I also found that I no longer needed to wash towels, hand towels, robes, or bed sheets daily, and could instead opt for weekly washing. By this same token, heavier cool-weather layering pieces such as winter sweaters, blazers, and scarves can be worn three or more times before needing to be washed. And as for quilts, these linens would only need to be laundered seasonally in lieu of each month. With the exception of bath mats and reusable kitchen towels, very little household laundry needed to be washed daily.
I quickly came to realize that living sans a dryer, and the overall concept of zero waste laundering is more about time management skills and planning, and not on energy dependency.
So you may be thinking how do I actually dry everything? Well, as previously mentioned we do have an outdoor 3-segment clothes line. To construct our lines, we used a bundled laundry cord purchased from our local hardware store for under $10.00, attached it to a board on one side of our patio and the other side of the patio to a previously unused patio swing bracket, using six large eyelet screw hooks. Bearing in mind that each line measures 24-feet long, and when using the three lines for a laundry session, I can fit nine loads of clothes out to dry.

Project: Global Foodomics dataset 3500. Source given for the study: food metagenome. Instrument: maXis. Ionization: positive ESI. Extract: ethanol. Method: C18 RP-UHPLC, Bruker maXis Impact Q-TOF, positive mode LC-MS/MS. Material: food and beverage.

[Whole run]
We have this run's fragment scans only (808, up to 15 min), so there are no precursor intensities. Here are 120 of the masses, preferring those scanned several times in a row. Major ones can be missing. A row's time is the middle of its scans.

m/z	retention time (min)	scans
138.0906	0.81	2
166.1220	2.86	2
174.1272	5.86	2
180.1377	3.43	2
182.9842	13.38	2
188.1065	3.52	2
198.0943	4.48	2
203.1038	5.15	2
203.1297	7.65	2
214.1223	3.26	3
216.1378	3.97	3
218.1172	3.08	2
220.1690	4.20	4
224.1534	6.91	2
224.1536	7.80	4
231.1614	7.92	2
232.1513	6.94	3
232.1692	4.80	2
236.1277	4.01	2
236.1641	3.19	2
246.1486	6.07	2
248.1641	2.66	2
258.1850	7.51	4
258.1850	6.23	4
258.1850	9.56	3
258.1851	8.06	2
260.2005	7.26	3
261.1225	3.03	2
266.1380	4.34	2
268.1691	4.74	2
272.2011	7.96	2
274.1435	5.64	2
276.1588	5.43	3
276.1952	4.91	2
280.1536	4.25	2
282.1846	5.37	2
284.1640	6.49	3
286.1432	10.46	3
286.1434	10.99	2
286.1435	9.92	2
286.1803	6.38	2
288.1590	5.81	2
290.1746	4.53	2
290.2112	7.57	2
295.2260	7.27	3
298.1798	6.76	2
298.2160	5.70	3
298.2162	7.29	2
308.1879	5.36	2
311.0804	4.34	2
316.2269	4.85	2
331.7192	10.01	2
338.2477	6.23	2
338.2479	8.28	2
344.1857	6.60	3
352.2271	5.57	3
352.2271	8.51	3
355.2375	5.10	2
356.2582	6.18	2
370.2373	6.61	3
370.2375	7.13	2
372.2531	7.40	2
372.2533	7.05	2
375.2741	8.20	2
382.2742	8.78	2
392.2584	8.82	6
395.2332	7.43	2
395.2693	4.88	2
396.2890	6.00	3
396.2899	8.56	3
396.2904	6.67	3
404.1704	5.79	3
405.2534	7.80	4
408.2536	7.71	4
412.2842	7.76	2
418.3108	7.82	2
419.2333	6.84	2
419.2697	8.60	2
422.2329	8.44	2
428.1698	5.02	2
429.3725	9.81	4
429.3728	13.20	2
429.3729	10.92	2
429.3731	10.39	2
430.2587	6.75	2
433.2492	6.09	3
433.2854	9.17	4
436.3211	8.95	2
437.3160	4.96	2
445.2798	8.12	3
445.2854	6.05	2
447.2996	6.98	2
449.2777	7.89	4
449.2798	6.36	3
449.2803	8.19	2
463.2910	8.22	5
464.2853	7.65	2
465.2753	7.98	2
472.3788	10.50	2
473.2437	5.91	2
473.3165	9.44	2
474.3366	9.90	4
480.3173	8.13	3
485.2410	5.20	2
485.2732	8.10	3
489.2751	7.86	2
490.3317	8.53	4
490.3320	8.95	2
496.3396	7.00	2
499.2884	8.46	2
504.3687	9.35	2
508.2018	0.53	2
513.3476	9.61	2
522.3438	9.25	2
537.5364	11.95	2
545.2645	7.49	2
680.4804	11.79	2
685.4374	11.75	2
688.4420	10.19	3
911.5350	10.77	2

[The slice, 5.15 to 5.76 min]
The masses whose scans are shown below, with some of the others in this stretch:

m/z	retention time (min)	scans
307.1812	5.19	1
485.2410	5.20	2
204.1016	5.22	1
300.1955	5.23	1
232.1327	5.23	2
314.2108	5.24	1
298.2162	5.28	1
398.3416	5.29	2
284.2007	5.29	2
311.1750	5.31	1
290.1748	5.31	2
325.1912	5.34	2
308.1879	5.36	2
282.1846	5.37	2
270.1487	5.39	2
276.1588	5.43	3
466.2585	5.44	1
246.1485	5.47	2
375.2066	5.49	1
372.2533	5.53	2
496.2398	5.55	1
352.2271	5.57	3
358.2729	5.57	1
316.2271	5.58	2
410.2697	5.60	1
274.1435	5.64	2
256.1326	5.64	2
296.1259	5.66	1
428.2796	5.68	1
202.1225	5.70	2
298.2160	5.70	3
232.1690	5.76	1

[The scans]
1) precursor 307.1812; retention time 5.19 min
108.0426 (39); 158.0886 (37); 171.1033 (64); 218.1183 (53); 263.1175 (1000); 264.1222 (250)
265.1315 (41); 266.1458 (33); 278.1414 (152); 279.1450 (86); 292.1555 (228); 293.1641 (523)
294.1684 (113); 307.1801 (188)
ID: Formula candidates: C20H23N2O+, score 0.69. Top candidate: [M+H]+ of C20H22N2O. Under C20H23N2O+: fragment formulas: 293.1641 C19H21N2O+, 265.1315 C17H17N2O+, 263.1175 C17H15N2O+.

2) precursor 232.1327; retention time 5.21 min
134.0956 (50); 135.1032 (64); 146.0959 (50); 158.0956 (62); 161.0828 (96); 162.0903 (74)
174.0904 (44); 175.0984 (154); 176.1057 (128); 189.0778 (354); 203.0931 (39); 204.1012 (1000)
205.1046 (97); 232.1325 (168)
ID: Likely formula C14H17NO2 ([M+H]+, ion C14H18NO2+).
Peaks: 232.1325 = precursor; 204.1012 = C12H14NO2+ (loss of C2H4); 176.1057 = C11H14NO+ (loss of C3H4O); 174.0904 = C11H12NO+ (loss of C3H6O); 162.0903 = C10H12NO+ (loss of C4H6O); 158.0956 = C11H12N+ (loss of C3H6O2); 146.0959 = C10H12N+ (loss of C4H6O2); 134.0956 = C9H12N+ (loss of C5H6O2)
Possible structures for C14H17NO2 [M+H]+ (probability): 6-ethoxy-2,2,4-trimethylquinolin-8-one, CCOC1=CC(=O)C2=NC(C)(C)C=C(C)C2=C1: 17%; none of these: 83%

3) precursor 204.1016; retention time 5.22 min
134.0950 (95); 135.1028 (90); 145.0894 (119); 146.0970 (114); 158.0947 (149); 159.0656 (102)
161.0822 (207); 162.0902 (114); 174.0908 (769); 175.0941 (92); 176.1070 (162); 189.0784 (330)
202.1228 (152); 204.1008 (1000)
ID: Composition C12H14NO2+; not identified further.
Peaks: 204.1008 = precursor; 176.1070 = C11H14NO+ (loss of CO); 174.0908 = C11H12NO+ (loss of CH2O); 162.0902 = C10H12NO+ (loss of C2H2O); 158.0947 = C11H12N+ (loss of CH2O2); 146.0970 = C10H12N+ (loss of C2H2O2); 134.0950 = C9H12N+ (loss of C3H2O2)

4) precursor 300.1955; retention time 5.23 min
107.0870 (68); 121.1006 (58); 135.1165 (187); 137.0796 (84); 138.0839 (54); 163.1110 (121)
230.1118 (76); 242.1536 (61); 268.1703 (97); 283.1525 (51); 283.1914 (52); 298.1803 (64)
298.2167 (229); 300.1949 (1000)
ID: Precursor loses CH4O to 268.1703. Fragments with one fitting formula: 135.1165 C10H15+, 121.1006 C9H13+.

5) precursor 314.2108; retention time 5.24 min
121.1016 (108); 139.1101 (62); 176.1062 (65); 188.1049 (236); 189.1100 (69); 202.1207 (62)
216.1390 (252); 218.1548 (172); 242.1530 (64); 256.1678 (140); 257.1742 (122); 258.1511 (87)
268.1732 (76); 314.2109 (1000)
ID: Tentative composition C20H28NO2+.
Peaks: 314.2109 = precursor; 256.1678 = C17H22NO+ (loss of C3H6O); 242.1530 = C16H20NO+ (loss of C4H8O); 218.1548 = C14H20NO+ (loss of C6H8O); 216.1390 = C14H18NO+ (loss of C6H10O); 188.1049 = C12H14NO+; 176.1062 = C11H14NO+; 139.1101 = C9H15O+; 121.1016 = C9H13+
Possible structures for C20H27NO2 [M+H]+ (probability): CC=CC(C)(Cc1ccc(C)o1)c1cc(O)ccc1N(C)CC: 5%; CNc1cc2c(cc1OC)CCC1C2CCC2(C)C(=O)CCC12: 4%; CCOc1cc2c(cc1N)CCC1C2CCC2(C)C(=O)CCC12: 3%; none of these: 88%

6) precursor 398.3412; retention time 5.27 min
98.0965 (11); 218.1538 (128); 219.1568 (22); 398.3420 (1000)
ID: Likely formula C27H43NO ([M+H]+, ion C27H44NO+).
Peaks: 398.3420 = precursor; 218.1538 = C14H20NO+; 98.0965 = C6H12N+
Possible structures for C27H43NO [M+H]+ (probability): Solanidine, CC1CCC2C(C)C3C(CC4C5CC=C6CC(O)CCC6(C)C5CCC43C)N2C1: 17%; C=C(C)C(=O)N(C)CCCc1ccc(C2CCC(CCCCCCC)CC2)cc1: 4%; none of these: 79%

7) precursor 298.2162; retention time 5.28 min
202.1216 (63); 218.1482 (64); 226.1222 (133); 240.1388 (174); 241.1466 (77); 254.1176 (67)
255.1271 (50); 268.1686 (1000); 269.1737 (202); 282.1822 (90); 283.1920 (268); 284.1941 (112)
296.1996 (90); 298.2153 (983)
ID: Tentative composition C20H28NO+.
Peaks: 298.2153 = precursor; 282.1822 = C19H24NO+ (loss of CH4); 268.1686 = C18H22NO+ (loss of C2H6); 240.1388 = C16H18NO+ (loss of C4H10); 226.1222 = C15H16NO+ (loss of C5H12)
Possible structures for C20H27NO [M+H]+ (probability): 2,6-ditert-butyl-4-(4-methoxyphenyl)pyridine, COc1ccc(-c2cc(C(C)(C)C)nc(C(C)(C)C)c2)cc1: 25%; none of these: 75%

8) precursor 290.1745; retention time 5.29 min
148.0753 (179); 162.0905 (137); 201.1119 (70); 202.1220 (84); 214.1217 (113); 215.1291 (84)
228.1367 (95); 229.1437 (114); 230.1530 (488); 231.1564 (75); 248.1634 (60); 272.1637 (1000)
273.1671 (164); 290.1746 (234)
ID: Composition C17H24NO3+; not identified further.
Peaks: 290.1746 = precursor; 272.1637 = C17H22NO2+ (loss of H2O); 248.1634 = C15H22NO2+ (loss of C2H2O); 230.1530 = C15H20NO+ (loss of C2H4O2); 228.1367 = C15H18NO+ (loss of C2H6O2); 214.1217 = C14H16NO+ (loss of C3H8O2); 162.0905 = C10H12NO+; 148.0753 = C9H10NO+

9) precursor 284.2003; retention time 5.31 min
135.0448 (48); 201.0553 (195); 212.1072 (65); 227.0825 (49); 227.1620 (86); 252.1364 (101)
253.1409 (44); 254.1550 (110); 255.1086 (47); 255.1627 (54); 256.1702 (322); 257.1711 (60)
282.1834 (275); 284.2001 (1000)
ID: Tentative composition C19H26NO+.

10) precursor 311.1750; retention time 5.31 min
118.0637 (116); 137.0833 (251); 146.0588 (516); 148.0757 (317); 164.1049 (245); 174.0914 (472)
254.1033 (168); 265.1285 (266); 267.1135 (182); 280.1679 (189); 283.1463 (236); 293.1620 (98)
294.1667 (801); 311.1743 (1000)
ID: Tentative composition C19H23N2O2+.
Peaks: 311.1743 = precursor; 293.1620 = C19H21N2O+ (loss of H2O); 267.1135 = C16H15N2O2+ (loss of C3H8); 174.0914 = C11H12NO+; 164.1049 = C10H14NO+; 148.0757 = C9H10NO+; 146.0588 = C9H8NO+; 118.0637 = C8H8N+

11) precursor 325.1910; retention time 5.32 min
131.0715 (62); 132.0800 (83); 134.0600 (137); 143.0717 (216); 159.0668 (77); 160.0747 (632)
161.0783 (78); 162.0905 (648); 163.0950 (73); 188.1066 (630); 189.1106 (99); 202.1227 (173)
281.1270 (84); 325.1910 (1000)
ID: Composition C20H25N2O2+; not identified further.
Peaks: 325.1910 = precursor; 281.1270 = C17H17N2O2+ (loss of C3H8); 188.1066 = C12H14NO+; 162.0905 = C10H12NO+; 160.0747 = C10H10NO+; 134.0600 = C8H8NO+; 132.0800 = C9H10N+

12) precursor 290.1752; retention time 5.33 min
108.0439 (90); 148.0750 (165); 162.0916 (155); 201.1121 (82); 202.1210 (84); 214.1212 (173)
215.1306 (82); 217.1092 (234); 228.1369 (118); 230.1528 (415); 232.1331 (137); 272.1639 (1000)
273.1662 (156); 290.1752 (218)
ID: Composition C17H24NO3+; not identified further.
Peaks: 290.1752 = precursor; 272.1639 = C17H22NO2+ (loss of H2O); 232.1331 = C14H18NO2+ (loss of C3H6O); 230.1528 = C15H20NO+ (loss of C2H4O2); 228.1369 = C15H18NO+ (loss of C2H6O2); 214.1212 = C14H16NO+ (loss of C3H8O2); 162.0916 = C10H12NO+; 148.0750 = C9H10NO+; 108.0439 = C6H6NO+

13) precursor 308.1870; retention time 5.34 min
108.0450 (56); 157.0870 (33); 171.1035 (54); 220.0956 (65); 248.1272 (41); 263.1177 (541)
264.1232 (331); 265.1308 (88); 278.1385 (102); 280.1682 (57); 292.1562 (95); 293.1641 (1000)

Bearing in mind that each line measures 24-feet long, and when using the three lines for a laundry session, I can fit nine loads of clothes out to dry. Each line is very sturdy, and monthly my husband readjusts the lines for me to make sure they stay taught.
Now in the Wintertime, or during periods of rainy weather, I dry clothes indoors. We have two drying racks. One rack is a standard, wooden accordion rack and the other a taller umbrella rack. These racks work well, and when opened up fully take up only six square feet of floor space, and when adjusted down store neatly in a closet.
When I need to dry indoors, I place my clothing racks in my dining room or storage room, both rooms with large windows, and the placed clothing is generally dry the same day I wash. For my husband’s work shirts or any item that needs to hang to dry, I put them on hangers and hang them from the arch of our dining room. They also dry the same day as well.